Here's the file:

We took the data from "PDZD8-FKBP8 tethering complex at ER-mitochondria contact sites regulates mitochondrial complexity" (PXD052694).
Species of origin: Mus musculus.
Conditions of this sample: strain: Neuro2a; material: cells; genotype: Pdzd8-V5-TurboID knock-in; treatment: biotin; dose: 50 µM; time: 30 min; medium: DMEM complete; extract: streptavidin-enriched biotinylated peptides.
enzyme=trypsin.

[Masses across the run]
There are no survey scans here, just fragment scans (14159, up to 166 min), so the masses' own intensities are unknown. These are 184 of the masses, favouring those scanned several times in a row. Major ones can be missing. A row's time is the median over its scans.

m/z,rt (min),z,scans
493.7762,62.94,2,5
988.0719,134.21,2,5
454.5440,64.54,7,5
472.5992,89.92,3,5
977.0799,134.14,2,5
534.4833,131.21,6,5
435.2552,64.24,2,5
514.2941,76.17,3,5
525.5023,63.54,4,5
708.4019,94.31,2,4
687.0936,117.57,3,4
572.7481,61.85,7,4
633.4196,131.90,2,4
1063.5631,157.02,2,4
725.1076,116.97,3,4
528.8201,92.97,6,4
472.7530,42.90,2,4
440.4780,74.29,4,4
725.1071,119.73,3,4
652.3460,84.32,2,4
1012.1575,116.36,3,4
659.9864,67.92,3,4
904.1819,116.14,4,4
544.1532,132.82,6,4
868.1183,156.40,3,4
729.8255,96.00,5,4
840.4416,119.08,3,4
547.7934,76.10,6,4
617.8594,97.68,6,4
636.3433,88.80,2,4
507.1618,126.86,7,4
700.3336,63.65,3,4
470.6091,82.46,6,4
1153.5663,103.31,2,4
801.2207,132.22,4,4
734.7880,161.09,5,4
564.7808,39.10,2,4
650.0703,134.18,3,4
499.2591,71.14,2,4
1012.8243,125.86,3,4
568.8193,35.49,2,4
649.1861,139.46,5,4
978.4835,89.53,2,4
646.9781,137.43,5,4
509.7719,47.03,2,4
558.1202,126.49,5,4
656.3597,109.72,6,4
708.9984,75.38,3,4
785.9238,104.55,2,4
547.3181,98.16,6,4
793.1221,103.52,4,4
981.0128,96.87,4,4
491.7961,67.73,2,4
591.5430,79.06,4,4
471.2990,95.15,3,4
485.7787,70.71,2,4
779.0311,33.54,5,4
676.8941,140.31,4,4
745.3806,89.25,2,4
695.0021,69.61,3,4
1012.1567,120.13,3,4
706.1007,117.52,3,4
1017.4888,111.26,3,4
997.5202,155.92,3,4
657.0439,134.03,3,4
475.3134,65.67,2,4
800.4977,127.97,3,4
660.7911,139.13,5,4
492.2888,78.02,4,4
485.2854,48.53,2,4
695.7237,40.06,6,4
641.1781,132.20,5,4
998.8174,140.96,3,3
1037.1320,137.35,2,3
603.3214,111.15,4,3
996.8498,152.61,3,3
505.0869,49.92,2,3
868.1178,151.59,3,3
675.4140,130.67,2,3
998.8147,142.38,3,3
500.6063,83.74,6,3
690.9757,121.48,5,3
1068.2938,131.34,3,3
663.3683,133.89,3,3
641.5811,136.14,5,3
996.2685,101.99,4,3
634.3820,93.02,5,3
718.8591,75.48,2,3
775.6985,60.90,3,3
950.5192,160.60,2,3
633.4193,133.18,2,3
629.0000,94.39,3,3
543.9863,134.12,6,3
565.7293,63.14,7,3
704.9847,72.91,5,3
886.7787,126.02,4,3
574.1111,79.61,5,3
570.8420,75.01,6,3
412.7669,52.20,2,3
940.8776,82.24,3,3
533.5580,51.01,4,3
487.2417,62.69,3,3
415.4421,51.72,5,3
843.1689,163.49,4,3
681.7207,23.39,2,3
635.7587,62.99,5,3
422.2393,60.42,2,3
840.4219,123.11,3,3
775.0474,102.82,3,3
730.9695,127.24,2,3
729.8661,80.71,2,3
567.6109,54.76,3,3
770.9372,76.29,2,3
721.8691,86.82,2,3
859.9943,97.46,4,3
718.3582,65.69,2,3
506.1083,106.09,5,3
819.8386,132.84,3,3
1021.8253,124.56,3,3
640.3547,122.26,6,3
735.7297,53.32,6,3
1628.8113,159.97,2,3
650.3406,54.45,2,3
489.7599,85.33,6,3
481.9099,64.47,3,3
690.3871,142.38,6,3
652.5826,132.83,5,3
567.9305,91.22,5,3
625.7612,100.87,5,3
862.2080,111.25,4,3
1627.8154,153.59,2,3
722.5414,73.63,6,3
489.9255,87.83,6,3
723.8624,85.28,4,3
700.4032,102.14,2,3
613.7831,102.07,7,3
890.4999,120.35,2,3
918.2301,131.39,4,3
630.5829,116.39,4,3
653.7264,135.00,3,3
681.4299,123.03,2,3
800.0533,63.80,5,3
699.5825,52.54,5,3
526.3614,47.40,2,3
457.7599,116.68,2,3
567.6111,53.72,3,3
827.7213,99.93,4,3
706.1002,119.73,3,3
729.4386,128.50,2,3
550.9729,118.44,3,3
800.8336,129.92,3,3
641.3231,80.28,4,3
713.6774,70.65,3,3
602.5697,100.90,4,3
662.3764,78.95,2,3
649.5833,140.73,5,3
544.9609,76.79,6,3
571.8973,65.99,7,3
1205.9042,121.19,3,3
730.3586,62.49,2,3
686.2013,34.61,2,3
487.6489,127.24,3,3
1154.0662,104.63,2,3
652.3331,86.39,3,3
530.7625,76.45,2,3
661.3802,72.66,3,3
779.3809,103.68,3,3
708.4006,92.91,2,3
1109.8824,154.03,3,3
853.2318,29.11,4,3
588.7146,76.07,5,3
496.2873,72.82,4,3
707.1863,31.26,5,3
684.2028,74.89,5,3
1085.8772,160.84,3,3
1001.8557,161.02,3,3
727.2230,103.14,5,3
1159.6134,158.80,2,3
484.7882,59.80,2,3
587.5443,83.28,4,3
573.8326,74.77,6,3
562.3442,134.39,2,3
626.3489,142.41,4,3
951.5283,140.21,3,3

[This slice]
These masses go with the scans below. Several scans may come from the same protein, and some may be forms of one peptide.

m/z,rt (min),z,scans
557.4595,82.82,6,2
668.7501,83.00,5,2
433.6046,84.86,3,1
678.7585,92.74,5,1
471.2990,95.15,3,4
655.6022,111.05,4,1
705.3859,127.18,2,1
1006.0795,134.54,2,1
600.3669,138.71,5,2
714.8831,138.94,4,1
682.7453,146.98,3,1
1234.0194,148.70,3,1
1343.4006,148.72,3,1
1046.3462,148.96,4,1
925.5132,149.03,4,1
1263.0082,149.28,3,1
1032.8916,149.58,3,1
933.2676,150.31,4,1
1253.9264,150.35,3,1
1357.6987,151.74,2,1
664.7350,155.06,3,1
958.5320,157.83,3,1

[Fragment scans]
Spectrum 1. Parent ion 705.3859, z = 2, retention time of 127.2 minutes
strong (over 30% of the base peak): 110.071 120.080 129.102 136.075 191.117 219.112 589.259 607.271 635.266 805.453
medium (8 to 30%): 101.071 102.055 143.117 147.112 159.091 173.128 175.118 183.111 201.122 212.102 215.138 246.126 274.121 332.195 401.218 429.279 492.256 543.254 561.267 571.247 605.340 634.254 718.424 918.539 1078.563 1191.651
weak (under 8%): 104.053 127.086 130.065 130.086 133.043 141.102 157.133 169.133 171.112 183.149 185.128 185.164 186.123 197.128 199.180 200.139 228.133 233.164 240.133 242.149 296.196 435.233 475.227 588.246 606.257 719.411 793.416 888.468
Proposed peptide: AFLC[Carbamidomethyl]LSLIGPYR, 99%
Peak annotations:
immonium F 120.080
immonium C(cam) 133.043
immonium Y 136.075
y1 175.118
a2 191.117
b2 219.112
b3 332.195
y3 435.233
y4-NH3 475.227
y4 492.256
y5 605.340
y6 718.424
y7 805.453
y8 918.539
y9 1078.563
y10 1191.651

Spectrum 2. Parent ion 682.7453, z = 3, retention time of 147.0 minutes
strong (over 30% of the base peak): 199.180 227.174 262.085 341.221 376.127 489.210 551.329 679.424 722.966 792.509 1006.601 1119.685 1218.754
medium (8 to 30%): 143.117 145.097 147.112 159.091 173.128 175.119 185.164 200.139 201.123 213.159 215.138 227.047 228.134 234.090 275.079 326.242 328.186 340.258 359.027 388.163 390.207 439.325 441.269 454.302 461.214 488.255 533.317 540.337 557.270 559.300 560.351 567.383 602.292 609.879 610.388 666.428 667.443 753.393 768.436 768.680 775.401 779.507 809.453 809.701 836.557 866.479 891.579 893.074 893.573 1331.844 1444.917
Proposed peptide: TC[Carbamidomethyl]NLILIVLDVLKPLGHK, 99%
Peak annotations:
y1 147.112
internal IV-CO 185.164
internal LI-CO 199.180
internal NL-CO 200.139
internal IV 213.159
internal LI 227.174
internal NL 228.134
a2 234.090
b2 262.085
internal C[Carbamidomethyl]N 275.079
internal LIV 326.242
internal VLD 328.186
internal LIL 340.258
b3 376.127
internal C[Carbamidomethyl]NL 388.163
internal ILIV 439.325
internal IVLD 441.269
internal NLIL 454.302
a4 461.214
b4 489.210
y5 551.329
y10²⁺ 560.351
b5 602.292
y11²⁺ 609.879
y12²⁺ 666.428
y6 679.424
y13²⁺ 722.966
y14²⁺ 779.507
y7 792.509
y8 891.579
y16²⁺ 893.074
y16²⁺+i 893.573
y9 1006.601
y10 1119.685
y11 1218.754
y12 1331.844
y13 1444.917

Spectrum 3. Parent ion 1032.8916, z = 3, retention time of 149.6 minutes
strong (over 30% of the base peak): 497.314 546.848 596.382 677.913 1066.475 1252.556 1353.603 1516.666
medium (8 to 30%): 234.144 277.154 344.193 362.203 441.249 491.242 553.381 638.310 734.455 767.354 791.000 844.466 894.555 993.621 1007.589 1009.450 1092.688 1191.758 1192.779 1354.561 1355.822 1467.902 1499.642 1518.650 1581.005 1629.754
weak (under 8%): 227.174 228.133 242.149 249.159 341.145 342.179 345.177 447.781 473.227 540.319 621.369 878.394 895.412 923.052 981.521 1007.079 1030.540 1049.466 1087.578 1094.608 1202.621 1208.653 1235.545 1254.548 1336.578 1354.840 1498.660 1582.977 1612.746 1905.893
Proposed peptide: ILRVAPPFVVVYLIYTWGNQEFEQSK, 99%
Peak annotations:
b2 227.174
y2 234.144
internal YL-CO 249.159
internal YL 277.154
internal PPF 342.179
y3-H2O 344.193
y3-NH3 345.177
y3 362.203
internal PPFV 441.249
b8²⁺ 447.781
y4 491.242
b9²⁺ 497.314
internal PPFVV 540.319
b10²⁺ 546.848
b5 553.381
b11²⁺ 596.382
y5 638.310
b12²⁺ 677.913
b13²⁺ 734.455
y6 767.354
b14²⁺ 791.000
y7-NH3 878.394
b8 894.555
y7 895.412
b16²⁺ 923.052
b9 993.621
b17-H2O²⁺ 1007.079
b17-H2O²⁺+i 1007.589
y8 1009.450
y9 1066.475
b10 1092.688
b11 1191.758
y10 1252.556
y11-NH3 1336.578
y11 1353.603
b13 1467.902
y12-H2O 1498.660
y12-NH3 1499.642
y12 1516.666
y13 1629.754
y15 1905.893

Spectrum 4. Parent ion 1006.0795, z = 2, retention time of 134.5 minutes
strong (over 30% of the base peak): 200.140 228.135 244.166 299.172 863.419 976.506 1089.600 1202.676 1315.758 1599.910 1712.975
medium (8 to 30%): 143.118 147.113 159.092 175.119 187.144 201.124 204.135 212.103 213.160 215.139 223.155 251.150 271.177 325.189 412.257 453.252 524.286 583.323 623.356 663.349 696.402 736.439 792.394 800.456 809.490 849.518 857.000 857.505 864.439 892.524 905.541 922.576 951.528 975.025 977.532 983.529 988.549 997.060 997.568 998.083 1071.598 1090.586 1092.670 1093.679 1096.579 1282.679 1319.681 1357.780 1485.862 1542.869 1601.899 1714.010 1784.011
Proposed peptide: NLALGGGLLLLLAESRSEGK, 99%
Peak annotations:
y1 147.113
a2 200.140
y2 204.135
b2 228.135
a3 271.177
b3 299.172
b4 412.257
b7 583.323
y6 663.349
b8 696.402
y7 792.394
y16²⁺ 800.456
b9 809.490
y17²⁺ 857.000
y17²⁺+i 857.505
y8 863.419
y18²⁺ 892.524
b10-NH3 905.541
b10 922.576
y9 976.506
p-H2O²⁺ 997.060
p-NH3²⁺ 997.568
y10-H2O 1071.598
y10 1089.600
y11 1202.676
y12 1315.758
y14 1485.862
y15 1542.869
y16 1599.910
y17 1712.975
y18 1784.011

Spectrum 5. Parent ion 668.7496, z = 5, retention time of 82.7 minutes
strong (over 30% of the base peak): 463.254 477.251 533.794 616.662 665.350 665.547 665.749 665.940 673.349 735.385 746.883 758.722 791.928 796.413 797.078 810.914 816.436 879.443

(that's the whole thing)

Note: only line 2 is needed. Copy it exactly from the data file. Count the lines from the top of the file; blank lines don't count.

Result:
Species of origin: Mus musculus.